Will be interested when there are more private reveiwers to see if this is the same.


May 7, 2011, 2:24 am

You can currently get a 608 for £330 very easily, and I got one for £290 last Monday.

I'd seen that the 609 had come out, but when I compared the specs there certainly wasn't £170-worth of differences.

For the USB play, if I decide I really want that, I'll probably be better off spending the £210 I saved on a DACMagic.

The network play is interesting, but personally I think that a PC UI will be better than one built into an amp. With services like Spotify the UI is crucial.

I'm very happy with the 608 so far by the way; an absolute bargain for the price. Get 'em while you can; they're starting to get scarce.


May 7, 2011, 3:52 am

"Attractive new external design"

Sorry, I know that is totally subjective, but compared with what exactly? Their hideous old units? Perhaps (I have a 605 btw). But compared with a Denon, Pioneer or Yamaha they look truly ugly. Actually I'd go as far as to say I personally prefer the look of Onkyo's older units...

I know performance, value and features are far more important but I don't think its wrong to want something to look reasonably attractive in your AV rack as well.

Ricardo Gonzalez

August 31, 2011, 11:47 pm

It my first ONKYO and being honest I think I play bad luck but...

Yesterday in the noon FedEx left my the new Onkyo TX-NR609, I was very happy for these, but after hours for read the manual, and connect the new AV Home theater, all the family has a big surprise, The sound reproduction is very, very bad, it was frustrating as the past 6 hours after work in the installation and calibration of equipment the sound is very low quality, lack of power in the sound volume, follow all instructions in the manual I and my child repeat them several times, we got the internet to research how to solve the problem, see if the problem of calibration of equipment and apparently is not, it's just that this ONKYO plays a total lack of brilliant sound and quality. I feel frustrated and not to do, maybe I could give advice on what to do with the TX-NR609.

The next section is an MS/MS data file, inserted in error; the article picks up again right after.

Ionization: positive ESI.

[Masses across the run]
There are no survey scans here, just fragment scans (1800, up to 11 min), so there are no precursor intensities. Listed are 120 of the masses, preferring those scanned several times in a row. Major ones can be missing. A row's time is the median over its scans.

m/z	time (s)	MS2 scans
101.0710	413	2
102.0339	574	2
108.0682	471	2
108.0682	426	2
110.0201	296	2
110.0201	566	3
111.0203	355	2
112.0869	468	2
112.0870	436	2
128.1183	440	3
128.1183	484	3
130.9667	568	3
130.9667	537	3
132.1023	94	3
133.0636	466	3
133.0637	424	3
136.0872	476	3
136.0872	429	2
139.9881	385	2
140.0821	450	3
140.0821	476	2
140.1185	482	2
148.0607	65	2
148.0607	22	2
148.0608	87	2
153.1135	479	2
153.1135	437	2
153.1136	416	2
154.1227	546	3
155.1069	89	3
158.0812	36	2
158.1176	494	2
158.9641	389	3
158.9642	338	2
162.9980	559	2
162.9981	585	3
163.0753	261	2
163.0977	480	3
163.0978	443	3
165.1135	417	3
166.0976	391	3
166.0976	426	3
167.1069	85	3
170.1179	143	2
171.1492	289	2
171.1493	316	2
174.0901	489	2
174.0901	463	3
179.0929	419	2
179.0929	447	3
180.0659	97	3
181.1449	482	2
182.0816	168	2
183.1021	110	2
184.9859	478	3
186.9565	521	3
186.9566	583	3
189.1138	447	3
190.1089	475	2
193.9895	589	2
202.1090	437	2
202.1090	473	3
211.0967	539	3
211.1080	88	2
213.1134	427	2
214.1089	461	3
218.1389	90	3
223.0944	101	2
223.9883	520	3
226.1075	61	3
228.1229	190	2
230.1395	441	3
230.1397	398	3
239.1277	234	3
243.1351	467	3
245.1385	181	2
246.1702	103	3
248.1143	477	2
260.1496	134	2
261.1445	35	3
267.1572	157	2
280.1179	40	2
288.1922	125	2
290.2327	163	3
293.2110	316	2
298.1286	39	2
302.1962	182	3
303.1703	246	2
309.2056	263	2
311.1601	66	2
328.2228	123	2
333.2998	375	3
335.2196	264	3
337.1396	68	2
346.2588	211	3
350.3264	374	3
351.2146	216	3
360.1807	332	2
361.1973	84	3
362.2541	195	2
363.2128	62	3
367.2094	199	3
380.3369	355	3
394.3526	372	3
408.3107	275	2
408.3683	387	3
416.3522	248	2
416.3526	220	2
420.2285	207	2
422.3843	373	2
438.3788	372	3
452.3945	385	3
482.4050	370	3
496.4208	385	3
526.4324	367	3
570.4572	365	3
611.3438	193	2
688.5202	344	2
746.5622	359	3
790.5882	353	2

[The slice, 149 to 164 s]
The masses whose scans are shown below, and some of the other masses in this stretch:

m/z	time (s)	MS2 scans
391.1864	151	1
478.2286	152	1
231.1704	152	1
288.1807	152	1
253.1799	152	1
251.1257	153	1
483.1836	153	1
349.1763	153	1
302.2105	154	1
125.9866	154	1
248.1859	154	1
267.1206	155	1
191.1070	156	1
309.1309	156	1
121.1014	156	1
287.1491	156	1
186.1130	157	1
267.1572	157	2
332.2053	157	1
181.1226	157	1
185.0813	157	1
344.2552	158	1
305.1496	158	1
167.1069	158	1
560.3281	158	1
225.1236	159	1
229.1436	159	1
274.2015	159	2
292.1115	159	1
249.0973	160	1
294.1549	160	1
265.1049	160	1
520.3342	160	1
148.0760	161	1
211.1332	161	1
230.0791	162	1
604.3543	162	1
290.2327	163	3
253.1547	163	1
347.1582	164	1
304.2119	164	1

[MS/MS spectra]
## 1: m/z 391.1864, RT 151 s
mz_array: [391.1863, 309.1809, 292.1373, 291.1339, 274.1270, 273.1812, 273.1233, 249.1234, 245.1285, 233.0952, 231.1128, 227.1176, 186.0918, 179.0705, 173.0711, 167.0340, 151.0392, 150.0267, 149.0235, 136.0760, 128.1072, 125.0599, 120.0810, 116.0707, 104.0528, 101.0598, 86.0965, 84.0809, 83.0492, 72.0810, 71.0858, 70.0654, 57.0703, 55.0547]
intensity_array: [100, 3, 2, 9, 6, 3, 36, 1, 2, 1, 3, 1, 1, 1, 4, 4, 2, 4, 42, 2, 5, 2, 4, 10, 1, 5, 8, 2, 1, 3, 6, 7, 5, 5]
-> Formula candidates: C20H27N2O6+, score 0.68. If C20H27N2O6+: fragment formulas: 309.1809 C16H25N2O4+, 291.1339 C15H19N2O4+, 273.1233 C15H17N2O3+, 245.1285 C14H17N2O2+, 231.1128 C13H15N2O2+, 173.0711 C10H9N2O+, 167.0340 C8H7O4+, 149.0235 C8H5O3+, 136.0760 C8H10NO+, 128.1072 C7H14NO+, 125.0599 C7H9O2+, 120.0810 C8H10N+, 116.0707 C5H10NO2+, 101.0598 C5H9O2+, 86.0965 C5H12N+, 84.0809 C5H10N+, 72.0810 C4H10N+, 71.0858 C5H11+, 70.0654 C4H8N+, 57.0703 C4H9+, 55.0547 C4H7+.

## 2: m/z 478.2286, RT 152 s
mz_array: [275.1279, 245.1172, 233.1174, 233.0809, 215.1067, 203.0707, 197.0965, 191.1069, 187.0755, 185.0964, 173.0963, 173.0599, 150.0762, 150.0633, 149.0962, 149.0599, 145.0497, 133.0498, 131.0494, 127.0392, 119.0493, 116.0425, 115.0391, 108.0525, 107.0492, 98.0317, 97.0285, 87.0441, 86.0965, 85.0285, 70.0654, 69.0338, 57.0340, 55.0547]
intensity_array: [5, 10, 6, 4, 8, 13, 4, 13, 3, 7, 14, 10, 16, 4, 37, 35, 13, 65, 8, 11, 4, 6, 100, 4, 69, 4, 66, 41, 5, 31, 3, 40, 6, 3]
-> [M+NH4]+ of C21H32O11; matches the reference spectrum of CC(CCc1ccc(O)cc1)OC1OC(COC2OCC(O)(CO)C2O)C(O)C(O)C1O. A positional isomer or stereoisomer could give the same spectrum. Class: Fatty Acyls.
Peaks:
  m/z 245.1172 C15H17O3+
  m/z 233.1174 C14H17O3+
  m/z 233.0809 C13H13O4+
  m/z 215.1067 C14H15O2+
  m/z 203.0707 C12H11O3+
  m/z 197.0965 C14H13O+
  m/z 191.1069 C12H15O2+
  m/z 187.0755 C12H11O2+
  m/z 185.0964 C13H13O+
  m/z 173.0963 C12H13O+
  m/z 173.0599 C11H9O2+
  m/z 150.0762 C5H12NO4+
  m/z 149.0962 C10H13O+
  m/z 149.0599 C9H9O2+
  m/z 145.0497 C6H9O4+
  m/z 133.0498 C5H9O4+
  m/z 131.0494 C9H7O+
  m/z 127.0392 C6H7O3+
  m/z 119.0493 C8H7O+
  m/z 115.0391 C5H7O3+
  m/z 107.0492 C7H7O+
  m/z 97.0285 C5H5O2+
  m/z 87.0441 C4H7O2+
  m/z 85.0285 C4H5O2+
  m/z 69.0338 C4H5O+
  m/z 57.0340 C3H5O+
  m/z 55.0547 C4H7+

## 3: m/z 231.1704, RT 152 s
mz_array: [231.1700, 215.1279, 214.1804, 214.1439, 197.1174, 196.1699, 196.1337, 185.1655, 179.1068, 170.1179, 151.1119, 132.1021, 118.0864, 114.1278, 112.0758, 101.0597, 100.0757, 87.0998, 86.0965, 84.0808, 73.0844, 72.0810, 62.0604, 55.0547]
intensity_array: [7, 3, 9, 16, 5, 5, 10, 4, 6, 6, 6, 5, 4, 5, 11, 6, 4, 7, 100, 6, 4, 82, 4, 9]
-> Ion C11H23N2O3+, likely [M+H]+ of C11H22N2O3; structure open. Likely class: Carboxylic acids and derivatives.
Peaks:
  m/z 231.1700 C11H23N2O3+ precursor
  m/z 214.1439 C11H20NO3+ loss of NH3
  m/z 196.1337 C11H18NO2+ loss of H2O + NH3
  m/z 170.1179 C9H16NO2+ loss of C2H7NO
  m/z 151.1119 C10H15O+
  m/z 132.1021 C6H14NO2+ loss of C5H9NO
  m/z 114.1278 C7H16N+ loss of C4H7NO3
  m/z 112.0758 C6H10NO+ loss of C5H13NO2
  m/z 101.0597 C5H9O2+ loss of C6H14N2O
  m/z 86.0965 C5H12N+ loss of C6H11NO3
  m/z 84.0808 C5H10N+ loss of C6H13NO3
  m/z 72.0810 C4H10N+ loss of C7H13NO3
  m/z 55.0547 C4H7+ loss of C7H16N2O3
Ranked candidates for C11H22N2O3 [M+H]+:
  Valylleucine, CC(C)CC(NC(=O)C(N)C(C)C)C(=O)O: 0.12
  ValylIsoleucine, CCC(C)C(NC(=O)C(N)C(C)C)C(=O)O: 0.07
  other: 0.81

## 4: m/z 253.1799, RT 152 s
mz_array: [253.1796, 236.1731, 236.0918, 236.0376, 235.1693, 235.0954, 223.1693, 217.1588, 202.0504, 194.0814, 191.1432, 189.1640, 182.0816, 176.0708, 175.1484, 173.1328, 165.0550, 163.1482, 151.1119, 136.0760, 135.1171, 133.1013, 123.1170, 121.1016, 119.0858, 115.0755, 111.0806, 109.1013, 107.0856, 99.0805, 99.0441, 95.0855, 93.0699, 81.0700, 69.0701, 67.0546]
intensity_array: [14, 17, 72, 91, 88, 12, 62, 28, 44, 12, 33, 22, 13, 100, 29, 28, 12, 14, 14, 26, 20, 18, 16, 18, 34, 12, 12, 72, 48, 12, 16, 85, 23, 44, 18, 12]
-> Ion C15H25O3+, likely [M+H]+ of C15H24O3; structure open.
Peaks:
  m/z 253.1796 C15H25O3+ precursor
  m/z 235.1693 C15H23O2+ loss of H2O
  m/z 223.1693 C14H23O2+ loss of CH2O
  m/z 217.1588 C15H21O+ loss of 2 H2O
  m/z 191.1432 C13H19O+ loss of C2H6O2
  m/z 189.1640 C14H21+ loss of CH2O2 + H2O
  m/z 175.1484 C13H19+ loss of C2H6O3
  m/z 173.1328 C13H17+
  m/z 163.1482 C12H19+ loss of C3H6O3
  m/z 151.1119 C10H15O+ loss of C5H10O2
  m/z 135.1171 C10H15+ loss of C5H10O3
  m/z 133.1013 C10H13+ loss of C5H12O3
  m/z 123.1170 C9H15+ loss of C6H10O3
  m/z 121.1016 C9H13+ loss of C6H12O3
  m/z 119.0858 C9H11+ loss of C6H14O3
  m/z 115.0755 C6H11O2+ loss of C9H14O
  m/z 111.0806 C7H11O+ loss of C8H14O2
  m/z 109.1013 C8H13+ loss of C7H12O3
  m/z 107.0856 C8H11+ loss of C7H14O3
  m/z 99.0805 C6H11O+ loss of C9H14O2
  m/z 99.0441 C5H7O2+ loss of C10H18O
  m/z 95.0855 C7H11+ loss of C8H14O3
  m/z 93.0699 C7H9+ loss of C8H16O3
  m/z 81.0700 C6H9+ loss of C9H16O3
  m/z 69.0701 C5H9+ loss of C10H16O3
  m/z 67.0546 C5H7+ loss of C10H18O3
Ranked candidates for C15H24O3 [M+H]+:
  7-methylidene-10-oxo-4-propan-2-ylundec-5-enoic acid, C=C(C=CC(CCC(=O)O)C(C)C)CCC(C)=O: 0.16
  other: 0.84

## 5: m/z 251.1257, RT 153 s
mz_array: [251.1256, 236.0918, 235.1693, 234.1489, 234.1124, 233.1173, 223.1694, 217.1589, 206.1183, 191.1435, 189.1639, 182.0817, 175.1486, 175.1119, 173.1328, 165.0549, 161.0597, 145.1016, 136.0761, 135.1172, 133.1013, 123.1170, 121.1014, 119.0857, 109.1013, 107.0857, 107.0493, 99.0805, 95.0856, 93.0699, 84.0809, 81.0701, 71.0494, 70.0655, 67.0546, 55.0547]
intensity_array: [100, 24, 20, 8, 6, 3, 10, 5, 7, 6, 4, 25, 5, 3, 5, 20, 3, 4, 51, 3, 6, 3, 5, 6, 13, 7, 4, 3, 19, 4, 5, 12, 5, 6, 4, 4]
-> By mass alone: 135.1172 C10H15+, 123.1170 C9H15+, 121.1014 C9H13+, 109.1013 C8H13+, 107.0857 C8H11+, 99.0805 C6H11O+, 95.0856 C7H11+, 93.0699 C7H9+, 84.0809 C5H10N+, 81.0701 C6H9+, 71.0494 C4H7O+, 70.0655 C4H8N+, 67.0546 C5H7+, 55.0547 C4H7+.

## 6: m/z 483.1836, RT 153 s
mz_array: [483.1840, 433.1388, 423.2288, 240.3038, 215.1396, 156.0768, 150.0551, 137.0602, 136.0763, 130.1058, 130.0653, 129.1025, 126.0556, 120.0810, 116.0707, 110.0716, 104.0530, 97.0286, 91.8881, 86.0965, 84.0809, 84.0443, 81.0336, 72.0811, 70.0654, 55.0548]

Currently I have a T.V. Vizio LCD 42 "120 hz and a Home Theater brand JAMO DVR-50 ( http://www.jamo.com/na-en/products/dvr-50-description/ ) model with 2 Bose front speakers and 2 rear speakers, 1 front and Sub Boofer JAMO ( http://www.amazon.com/Jamo-A340-HCS7-Theater-Speaker/dp/B001211V5E ).

The Onkyo can not do the up scaling 4k, when is connect to Sat dish for a regular sound in TV program you need to put up 50% a loud volume. well One of the must important thing because I brought the Onkyo was for Marvel Qdeo chips but really doesn't work well, The PS3 has a better upscaling than onkyo.

Good Luck!


November 7, 2011, 4:37 am

10 out 0ff 10??? are you saying it sounds better then the NADT748? Which got a 8 out off 10 I think you need a hearing test. I have not heard a good Onkyo yet and this one sounds how it looks bloody horrible

Shawn OBrien

January 13, 2014, 9:02 pm

This model is prone to issues with the HDMI board losing all sound. It happens right at 2 years so it could be a intentional fault, it seems to be very common at 2 years! The recourse is 300 quid repair or a 300$ trade in for a new one.

Edgar Rollins

January 23, 2014, 2:49 pm

Just started doing this.Just purchased a new HDMI cable hoping that was the problem.Any solution for this ?Should i use rca cables .


January 24, 2014, 4:55 pm

No. you have to get the HDMI board replaced. If you call the company (or look on line) they will authorize a free repair as they know this is their problem. Even if its out of warranty. I think they did right by me. I am still waiting for repair as it will take a month.
You can try to replace the board yourself. I am sure its doable with a little effort on your part.